From 1 July 2020, Australians aged between 65 and 67 now are eligible to make voluntary super contributions (concessional and non-concessional) without needing to meet the work test. This is an increase to the previous requirement of needing to be under age 65. This change was previously announced in the April 2019 budget and is designed to progressively align the work test with the eligibility age for the age pension (currently legislated to increase from age 66 to age 67 for both men and women by 1 July 2023).
In addition, there is legislation before parliament to increase the bring-forward age to allow individuals under the age of 67 (as at 1 July in the relevant financial year) to make non-concessional contributions to super of up to $300,000, subject to the total super balance requirements. This legislation when passed is also planned to apply from 1 July 2020. With only 9 sitting days scheduled for the rest of this year it’s not certain if this legislation will be passed before 2021.
Below are a couple of new opportunities available as a result of the change in the work test age.
Opportunity #1 – Recontribution strategy to reduce death tax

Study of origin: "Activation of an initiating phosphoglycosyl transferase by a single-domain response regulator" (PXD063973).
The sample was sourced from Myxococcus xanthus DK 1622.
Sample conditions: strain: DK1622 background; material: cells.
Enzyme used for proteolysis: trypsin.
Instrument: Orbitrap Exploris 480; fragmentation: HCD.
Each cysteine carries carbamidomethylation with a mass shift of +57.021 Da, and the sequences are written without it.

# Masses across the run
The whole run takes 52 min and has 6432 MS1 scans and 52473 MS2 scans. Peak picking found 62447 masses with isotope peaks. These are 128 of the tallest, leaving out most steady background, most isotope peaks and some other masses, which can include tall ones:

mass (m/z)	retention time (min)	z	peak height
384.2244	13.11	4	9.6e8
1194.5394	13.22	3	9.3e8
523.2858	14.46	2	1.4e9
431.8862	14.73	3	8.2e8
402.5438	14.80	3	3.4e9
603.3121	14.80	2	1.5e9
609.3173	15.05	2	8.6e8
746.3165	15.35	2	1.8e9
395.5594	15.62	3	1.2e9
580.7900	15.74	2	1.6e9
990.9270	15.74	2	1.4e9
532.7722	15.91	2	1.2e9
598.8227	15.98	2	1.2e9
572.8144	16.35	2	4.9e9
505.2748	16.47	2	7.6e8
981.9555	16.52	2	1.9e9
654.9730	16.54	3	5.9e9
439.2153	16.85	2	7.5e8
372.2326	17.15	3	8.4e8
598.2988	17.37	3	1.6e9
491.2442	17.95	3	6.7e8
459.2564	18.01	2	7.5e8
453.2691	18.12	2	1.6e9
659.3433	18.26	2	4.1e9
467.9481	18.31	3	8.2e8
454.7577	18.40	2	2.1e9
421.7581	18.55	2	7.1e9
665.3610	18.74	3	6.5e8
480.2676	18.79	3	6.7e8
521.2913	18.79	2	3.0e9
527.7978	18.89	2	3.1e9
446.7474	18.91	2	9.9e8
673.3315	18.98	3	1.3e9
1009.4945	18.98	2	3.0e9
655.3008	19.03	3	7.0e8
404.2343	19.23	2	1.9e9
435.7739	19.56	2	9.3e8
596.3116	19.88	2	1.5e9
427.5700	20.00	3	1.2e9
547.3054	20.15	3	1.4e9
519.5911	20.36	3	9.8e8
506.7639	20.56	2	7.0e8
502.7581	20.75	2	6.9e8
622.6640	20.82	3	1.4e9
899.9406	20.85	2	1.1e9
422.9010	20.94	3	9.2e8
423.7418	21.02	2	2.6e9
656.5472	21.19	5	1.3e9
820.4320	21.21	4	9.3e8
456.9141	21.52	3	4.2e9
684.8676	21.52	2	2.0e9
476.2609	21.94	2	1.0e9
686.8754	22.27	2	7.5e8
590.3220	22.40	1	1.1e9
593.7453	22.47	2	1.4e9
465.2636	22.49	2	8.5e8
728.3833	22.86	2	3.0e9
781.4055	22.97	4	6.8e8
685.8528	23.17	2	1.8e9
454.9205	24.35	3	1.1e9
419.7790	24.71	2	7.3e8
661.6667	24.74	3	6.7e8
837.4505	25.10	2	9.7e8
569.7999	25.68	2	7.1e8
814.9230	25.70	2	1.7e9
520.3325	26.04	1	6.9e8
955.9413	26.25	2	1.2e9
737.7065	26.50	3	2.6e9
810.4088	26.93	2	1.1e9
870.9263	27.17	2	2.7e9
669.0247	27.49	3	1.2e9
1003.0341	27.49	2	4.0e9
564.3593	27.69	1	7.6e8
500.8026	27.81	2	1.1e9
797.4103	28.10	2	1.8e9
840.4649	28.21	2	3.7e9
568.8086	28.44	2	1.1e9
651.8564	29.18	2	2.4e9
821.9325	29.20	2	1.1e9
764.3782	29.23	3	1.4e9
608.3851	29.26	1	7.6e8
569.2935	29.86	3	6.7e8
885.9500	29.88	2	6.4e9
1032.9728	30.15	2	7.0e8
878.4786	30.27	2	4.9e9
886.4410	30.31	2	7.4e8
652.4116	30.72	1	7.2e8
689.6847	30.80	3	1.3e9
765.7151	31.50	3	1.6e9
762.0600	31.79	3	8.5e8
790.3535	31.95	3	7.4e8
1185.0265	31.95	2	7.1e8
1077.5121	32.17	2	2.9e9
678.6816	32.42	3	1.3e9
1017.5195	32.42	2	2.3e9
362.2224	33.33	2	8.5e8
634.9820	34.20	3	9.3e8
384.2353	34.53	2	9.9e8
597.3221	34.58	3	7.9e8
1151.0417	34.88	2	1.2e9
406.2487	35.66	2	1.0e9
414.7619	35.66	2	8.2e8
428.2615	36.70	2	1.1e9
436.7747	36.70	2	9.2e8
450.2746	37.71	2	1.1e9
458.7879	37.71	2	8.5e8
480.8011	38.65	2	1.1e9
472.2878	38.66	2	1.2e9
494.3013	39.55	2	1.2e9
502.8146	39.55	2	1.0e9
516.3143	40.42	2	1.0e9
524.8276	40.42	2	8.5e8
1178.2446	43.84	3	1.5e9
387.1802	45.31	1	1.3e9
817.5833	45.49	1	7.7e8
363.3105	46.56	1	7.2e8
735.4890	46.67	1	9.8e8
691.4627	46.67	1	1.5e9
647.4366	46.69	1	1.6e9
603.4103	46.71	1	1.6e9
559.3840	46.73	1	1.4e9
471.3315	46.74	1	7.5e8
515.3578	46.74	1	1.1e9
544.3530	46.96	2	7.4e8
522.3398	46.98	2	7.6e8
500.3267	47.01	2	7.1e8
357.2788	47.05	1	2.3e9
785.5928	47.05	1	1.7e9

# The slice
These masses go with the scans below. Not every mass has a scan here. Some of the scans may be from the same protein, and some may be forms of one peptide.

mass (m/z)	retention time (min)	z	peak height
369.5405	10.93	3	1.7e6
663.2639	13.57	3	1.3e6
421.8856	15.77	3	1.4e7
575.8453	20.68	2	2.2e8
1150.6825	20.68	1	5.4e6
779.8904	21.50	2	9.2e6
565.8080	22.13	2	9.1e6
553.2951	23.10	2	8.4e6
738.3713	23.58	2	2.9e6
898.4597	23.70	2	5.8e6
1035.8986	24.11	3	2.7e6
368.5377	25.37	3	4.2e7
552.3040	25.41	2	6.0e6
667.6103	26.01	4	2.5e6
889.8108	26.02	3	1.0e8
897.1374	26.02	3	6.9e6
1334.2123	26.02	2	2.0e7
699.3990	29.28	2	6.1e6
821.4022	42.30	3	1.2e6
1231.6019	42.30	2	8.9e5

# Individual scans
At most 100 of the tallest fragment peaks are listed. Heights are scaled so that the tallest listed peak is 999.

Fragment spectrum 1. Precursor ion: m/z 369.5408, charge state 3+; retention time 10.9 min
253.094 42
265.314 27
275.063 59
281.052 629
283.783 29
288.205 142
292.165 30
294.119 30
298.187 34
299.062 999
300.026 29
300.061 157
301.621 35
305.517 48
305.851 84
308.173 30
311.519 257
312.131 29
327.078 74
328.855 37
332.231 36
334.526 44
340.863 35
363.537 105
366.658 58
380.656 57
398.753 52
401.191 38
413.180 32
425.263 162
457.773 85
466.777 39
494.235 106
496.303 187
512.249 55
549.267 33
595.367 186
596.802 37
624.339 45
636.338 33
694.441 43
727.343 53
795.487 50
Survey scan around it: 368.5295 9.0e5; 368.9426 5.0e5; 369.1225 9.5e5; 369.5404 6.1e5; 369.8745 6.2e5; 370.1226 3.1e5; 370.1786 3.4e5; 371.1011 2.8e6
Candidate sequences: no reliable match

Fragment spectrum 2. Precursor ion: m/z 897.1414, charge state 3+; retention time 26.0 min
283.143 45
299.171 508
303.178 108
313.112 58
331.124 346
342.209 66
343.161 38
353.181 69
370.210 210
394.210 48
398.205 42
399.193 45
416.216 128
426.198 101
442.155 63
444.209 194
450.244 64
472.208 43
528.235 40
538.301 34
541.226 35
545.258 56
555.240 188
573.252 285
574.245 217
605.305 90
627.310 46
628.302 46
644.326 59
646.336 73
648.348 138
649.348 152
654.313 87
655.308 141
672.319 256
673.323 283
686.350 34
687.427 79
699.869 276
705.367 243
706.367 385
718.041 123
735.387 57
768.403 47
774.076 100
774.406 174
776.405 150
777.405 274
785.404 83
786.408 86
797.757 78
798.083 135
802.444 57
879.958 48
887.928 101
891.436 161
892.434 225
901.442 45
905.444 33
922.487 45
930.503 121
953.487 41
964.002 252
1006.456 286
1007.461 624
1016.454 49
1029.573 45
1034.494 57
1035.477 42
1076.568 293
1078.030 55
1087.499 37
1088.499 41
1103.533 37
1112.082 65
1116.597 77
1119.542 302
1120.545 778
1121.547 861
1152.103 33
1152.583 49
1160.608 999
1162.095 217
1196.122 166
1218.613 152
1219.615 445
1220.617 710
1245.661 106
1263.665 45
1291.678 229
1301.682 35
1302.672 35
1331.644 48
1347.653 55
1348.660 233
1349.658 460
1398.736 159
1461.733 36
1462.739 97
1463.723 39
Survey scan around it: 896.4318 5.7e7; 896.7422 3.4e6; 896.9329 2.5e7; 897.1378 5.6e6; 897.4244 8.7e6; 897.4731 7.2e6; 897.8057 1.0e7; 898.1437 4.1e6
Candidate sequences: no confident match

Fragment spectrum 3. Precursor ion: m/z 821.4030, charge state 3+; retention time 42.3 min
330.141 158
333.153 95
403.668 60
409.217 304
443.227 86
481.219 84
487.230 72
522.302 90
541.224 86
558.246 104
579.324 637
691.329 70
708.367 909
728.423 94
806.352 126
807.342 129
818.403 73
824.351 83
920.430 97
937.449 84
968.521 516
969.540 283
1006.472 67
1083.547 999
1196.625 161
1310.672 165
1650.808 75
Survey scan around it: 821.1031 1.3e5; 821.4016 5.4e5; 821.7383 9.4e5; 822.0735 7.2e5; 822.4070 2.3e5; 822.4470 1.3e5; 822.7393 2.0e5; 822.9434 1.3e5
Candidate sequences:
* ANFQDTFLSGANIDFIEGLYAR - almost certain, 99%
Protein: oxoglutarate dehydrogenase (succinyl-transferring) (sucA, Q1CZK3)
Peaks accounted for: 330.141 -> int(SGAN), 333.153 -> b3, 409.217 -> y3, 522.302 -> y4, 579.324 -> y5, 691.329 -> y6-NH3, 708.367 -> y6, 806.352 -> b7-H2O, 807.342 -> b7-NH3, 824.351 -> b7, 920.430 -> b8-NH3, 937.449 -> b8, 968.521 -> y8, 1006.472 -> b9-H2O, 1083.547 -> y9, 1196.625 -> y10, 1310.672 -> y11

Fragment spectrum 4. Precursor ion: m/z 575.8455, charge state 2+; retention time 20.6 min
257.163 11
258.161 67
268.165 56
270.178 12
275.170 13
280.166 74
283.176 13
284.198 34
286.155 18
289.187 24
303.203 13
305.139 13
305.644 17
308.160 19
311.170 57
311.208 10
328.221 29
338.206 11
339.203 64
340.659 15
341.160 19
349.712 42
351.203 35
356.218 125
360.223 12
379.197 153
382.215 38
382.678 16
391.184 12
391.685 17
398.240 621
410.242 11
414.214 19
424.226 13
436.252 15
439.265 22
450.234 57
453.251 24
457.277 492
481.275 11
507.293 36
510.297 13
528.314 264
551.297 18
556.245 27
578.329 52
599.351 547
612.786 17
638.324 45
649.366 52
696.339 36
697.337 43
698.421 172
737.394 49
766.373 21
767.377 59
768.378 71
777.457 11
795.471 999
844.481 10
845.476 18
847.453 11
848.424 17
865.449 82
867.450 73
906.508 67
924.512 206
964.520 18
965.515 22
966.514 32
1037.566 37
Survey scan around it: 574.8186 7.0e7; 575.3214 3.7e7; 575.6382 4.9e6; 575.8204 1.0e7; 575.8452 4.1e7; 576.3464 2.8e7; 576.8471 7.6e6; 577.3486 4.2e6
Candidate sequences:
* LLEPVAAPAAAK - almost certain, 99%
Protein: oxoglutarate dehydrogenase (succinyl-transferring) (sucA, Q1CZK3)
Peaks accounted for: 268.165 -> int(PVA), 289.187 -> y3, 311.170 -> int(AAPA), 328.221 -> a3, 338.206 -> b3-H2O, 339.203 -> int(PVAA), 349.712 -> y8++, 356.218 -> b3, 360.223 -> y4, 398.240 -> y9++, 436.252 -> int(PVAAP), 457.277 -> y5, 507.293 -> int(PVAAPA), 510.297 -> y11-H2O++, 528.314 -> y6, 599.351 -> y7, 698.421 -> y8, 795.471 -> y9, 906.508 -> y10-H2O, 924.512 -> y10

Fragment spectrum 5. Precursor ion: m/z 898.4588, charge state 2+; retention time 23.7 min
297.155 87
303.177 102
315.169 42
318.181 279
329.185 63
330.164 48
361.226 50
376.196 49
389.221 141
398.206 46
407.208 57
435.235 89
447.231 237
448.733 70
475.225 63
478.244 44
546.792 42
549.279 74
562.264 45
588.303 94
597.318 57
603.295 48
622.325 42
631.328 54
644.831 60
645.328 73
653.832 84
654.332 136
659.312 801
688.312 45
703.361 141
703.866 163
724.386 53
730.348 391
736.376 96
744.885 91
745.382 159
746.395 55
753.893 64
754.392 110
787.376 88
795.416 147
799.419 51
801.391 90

Dyson and Kate are both aged 65 as at 1 July 2020 and have $500,000 each in their SMSF, and have both retired. The taxable component is 100% for both accounts. Their balance will be paid to their two adult children upon death of the members. If the death benefit was paid from the SMSF, a 17% death tax would be payable - approximately $170,000.
As both members have met a condition of release they can withdraw $100,000 each and re-contribute the money back into the fund. If this was repeated in FY22 the taxable component will be reduced to $600,000, resulting in a death tax of $102,000.
When the bring-forward legislation is passed there will be an opportunity to bring forward three years contributions in FY22 making the total recontribution $800,000. The taxable component will be reduced to $200,000 and the resulting death tax reduced to $34,000.
Opportunity #2 – Spouse contribution to receive tax offset
Dylan is aged 68 and Georgie is aged 65 as at 1 July 2020, and they have $500,000 and $200,000 respectively in their SMSF accounts. Georgie is not working, and her income is less than $37,000. Dylan elects to make a spouse contribution of $5000 to Georgie.
Georgie is now eligible to receive an 18% tax offset up to a maximum of $3,000 so long as:
- Dylan’s contribution was made from after tax dollars,
- They are both Australian residents, and married, and
- The receiving spouse is under the age of 67, if not able to meet the work test.
In Georgie’s case she will receive the maximum tax offset of $540 - being 18% of $3,000.
If you have any questions about these new changes, or would like to speak with an advisor, please contact the Partners Wealth Group Audit team today, and they will be more than happy to help you.